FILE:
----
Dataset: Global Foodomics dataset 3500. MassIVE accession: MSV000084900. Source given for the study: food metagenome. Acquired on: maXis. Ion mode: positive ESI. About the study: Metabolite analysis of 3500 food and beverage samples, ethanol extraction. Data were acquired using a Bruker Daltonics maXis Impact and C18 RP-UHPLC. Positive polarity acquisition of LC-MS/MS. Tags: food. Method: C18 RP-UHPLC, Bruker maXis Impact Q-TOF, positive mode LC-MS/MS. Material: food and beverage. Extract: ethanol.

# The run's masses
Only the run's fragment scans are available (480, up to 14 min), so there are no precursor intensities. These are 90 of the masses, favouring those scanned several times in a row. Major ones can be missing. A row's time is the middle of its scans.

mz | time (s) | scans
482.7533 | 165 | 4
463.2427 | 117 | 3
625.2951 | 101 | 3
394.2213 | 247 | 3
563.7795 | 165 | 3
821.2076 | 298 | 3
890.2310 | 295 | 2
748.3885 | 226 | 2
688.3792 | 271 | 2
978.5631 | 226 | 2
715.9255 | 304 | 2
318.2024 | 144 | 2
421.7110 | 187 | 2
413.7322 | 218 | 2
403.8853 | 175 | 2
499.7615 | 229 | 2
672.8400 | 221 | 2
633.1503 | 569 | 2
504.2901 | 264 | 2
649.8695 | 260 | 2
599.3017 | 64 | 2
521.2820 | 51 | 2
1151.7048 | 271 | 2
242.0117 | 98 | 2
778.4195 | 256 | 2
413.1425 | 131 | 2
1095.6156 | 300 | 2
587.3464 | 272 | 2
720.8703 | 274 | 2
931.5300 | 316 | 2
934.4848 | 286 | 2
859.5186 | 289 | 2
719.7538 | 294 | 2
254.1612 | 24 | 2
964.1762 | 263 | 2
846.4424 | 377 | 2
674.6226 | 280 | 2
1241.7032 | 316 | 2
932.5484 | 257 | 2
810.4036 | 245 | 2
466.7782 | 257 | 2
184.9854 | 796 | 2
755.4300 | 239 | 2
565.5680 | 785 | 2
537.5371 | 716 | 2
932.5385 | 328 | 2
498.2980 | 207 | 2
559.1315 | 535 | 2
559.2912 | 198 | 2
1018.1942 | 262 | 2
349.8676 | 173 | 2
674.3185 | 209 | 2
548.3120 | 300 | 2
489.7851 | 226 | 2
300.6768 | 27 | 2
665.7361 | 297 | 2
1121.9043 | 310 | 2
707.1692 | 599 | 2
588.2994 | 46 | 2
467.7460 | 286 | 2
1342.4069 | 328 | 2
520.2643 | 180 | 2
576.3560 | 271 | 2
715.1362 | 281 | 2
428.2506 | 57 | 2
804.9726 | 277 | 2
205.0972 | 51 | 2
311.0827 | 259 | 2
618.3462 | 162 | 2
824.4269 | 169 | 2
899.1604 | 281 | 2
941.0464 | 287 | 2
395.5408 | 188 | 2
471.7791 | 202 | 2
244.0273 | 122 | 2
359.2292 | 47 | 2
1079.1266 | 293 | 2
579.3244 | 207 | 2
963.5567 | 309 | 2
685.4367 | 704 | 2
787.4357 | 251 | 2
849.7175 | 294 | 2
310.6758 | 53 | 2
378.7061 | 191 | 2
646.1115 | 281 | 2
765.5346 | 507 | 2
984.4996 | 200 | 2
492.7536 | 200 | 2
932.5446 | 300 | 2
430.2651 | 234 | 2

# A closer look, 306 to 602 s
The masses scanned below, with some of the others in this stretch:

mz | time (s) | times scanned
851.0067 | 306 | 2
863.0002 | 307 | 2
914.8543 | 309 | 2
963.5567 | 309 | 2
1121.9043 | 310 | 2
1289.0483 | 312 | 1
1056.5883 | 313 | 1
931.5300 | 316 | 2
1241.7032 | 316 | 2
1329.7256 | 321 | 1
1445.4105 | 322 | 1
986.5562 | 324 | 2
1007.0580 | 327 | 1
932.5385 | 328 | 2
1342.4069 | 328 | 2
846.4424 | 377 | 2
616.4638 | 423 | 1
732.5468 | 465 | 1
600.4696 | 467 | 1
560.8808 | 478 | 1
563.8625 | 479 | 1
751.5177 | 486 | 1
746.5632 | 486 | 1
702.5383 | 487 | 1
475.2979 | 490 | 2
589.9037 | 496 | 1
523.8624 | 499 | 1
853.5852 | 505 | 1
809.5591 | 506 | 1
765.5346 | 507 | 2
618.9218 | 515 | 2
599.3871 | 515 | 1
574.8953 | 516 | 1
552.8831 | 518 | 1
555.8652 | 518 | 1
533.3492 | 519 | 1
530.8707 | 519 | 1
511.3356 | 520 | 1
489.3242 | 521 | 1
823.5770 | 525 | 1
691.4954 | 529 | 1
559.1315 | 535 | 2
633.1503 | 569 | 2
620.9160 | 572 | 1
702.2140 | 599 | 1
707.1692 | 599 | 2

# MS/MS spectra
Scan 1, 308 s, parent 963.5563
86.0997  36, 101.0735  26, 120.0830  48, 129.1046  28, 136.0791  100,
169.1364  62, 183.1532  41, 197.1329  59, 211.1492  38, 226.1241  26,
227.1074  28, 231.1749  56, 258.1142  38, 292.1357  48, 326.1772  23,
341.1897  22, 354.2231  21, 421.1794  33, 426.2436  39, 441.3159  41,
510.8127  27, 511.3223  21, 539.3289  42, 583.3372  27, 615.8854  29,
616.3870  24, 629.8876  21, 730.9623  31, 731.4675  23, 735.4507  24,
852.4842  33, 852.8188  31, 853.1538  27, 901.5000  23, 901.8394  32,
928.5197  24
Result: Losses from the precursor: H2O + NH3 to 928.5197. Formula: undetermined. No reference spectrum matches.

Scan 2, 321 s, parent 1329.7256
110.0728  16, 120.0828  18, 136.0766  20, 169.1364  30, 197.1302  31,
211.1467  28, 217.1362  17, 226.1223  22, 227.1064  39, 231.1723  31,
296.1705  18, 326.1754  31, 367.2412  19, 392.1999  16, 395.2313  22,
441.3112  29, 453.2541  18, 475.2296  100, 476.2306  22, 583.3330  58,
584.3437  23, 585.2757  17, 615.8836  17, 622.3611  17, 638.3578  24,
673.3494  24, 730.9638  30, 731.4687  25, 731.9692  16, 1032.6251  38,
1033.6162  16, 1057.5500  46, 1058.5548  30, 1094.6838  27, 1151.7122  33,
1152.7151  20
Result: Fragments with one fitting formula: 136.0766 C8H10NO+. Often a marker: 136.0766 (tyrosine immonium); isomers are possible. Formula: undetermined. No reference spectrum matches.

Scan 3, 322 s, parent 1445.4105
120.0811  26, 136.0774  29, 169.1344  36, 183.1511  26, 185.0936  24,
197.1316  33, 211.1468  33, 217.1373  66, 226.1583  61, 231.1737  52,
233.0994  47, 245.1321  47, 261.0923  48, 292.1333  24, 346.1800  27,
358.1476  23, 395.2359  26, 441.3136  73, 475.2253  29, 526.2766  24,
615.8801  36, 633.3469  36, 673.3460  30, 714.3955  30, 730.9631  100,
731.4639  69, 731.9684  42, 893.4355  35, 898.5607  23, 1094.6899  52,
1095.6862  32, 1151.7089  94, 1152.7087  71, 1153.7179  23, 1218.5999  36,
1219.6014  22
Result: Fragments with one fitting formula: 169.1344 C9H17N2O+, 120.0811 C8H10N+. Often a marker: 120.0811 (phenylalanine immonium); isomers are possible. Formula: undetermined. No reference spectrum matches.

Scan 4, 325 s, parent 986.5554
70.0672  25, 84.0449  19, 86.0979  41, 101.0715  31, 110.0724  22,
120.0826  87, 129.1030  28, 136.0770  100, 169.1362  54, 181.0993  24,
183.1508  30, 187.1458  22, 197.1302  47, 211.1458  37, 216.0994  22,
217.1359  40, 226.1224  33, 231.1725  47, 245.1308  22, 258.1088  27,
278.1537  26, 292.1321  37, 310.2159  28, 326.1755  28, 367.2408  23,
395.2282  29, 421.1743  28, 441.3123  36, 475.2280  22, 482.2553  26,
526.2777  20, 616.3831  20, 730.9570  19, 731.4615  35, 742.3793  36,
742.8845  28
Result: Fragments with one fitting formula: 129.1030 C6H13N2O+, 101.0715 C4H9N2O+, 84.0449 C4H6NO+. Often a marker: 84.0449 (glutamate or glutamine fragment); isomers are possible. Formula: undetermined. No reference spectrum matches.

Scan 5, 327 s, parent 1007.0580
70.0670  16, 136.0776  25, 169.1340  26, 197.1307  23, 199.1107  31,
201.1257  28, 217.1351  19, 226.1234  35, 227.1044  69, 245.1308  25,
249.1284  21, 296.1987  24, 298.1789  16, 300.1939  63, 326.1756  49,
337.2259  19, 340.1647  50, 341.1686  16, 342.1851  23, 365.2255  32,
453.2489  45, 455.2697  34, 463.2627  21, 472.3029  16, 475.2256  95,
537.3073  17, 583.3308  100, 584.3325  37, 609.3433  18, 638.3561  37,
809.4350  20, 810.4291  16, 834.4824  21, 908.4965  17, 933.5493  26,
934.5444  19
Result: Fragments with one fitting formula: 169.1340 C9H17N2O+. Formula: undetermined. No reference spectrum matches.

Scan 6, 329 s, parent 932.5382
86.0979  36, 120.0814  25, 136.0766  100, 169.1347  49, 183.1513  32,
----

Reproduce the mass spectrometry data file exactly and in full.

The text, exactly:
Dataset: Global Foodomics dataset 3500. MassIVE accession: MSV000084900. Source given for the study: food metagenome. Acquired on: maXis. Ion mode: positive ESI. About the study: Metabolite analysis of 3500 food and beverage samples, ethanol extraction. Data were acquired using a Bruker Daltonics maXis Impact and C18 RP-UHPLC. Positive polarity acquisition of LC-MS/MS. Tags: food. Method: C18 RP-UHPLC, Bruker maXis Impact Q-TOF, positive mode LC-MS/MS. Material: food and beverage. Extract: ethanol.

# The run's masses
Only the run's fragment scans are available (480, up to 14 min), so there are no precursor intensities. These are 90 of the masses, favouring those scanned several times in a row. Major ones can be missing. A row's time is the middle of its scans.

mz | time (s) | scans
482.7533 | 165 | 4
463.2427 | 117 | 3
625.2951 | 101 | 3
394.2213 | 247 | 3
563.7795 | 165 | 3
821.2076 | 298 | 3
890.2310 | 295 | 2
748.3885 | 226 | 2
688.3792 | 271 | 2
978.5631 | 226 | 2
715.9255 | 304 | 2
318.2024 | 144 | 2
421.7110 | 187 | 2
413.7322 | 218 | 2
403.8853 | 175 | 2
499.7615 | 229 | 2
672.8400 | 221 | 2
633.1503 | 569 | 2
504.2901 | 264 | 2
649.8695 | 260 | 2
599.3017 | 64 | 2
521.2820 | 51 | 2
1151.7048 | 271 | 2
242.0117 | 98 | 2
778.4195 | 256 | 2
413.1425 | 131 | 2
1095.6156 | 300 | 2
587.3464 | 272 | 2
720.8703 | 274 | 2
931.5300 | 316 | 2
934.4848 | 286 | 2
859.5186 | 289 | 2
719.7538 | 294 | 2
254.1612 | 24 | 2
964.1762 | 263 | 2
846.4424 | 377 | 2
674.6226 | 280 | 2
1241.7032 | 316 | 2
932.5484 | 257 | 2
810.4036 | 245 | 2
466.7782 | 257 | 2
184.9854 | 796 | 2
755.4300 | 239 | 2
565.5680 | 785 | 2
537.5371 | 716 | 2
932.5385 | 328 | 2
498.2980 | 207 | 2
559.1315 | 535 | 2
559.2912 | 198 | 2
1018.1942 | 262 | 2
349.8676 | 173 | 2
674.3185 | 209 | 2
548.3120 | 300 | 2
489.7851 | 226 | 2
300.6768 | 27 | 2
665.7361 | 297 | 2
1121.9043 | 310 | 2
707.1692 | 599 | 2
588.2994 | 46 | 2
467.7460 | 286 | 2
1342.4069 | 328 | 2
520.2643 | 180 | 2
576.3560 | 271 | 2
715.1362 | 281 | 2
428.2506 | 57 | 2
804.9726 | 277 | 2
205.0972 | 51 | 2
311.0827 | 259 | 2
618.3462 | 162 | 2
824.4269 | 169 | 2
899.1604 | 281 | 2
941.0464 | 287 | 2
395.5408 | 188 | 2
471.7791 | 202 | 2
244.0273 | 122 | 2
359.2292 | 47 | 2
1079.1266 | 293 | 2
579.3244 | 207 | 2
963.5567 | 309 | 2
685.4367 | 704 | 2
787.4357 | 251 | 2
849.7175 | 294 | 2
310.6758 | 53 | 2
378.7061 | 191 | 2
646.1115 | 281 | 2
765.5346 | 507 | 2
984.4996 | 200 | 2
492.7536 | 200 | 2
932.5446 | 300 | 2
430.2651 | 234 | 2

# A closer look, 306 to 602 s
The masses scanned below, with some of the others in this stretch:

mz | time (s) | times scanned
851.0067 | 306 | 2
863.0002 | 307 | 2
914.8543 | 309 | 2
963.5567 | 309 | 2
1121.9043 | 310 | 2
1289.0483 | 312 | 1
1056.5883 | 313 | 1
931.5300 | 316 | 2
1241.7032 | 316 | 2
1329.7256 | 321 | 1
1445.4105 | 322 | 1
986.5562 | 324 | 2
1007.0580 | 327 | 1
932.5385 | 328 | 2
1342.4069 | 328 | 2
846.4424 | 377 | 2
616.4638 | 423 | 1
732.5468 | 465 | 1
600.4696 | 467 | 1
560.8808 | 478 | 1
563.8625 | 479 | 1
751.5177 | 486 | 1
746.5632 | 486 | 1
702.5383 | 487 | 1
475.2979 | 490 | 2
589.9037 | 496 | 1
523.8624 | 499 | 1
853.5852 | 505 | 1
809.5591 | 506 | 1
765.5346 | 507 | 2
618.9218 | 515 | 2
599.3871 | 515 | 1
574.8953 | 516 | 1
552.8831 | 518 | 1
555.8652 | 518 | 1
533.3492 | 519 | 1
530.8707 | 519 | 1
511.3356 | 520 | 1
489.3242 | 521 | 1
823.5770 | 525 | 1
691.4954 | 529 | 1
559.1315 | 535 | 2
633.1503 | 569 | 2
620.9160 | 572 | 1
702.2140 | 599 | 1
707.1692 | 599 | 2

# MS/MS spectra
Scan 1, 308 s, parent 963.5563
86.0997  36, 101.0735  26, 120.0830  48, 129.1046  28, 136.0791  100,
169.1364  62, 183.1532  41, 197.1329  59, 211.1492  38, 226.1241  26,
227.1074  28, 231.1749  56, 258.1142  38, 292.1357  48, 326.1772  23,
341.1897  22, 354.2231  21, 421.1794  33, 426.2436  39, 441.3159  41,
510.8127  27, 511.3223  21, 539.3289  42, 583.3372  27, 615.8854  29,
616.3870  24, 629.8876  21, 730.9623  31, 731.4675  23, 735.4507  24,
852.4842  33, 852.8188  31, 853.1538  27, 901.5000  23, 901.8394  32,
928.5197  24
Result: Losses from the precursor: H2O + NH3 to 928.5197. Formula: undetermined. No reference spectrum matches.

Scan 2, 321 s, parent 1329.7256
110.0728  16, 120.0828  18, 136.0766  20, 169.1364  30, 197.1302  31,
211.1467  28, 217.1362  17, 226.1223  22, 227.1064  39, 231.1723  31,
296.1705  18, 326.1754  31, 367.2412  19, 392.1999  16, 395.2313  22,
441.3112  29, 453.2541  18, 475.2296  100, 476.2306  22, 583.3330  58,
584.3437  23, 585.2757  17, 615.8836  17, 622.3611  17, 638.3578  24,
673.3494  24, 730.9638  30, 731.4687  25, 731.9692  16, 1032.6251  38,
1033.6162  16, 1057.5500  46, 1058.5548  30, 1094.6838  27, 1151.7122  33,
1152.7151  20
Result: Fragments with one fitting formula: 136.0766 C8H10NO+. Often a marker: 136.0766 (tyrosine immonium); isomers are possible. Formula: undetermined. No reference spectrum matches.

Scan 3, 322 s, parent 1445.4105
120.0811  26, 136.0774  29, 169.1344  36, 183.1511  26, 185.0936  24,
197.1316  33, 211.1468  33, 217.1373  66, 226.1583  61, 231.1737  52,
233.0994  47, 245.1321  47, 261.0923  48, 292.1333  24, 346.1800  27,
358.1476  23, 395.2359  26, 441.3136  73, 475.2253  29, 526.2766  24,
615.8801  36, 633.3469  36, 673.3460  30, 714.3955  30, 730.9631  100,
731.4639  69, 731.9684  42, 893.4355  35, 898.5607  23, 1094.6899  52,
1095.6862  32, 1151.7089  94, 1152.7087  71, 1153.7179  23, 1218.5999  36,
1219.6014  22
Result: Fragments with one fitting formula: 169.1344 C9H17N2O+, 120.0811 C8H10N+. Often a marker: 120.0811 (phenylalanine immonium); isomers are possible. Formula: undetermined. No reference spectrum matches.

Scan 4, 325 s, parent 986.5554
70.0672  25, 84.0449  19, 86.0979  41, 101.0715  31, 110.0724  22,
120.0826  87, 129.1030  28, 136.0770  100, 169.1362  54, 181.0993  24,
183.1508  30, 187.1458  22, 197.1302  47, 211.1458  37, 216.0994  22,
217.1359  40, 226.1224  33, 231.1725  47, 245.1308  22, 258.1088  27,
278.1537  26, 292.1321  37, 310.2159  28, 326.1755  28, 367.2408  23,
395.2282  29, 421.1743  28, 441.3123  36, 475.2280  22, 482.2553  26,
526.2777  20, 616.3831  20, 730.9570  19, 731.4615  35, 742.3793  36,
742.8845  28
Result: Fragments with one fitting formula: 129.1030 C6H13N2O+, 101.0715 C4H9N2O+, 84.0449 C4H6NO+. Often a marker: 84.0449 (glutamate or glutamine fragment); isomers are possible. Formula: undetermined. No reference spectrum matches.

Scan 5, 327 s, parent 1007.0580
70.0670  16, 136.0776  25, 169.1340  26, 197.1307  23, 199.1107  31,
201.1257  28, 217.1351  19, 226.1234  35, 227.1044  69, 245.1308  25,
249.1284  21, 296.1987  24, 298.1789  16, 300.1939  63, 326.1756  49,
337.2259  19, 340.1647  50, 341.1686  16, 342.1851  23, 365.2255  32,
453.2489  45, 455.2697  34, 463.2627  21, 472.3029  16, 475.2256  95,
537.3073  17, 583.3308  100, 584.3325  37, 609.3433  18, 638.3561  37,
809.4350  20, 810.4291  16, 834.4824  21, 908.4965  17, 933.5493  26,
934.5444  19
Result: Fragments with one fitting formula: 169.1340 C9H17N2O+. Formula: undetermined. No reference spectrum matches.

Scan 6, 329 s, parent 932.5382
86.0979  36, 120.0814  25, 136.0766  100, 169.1347  49, 183.1513  32,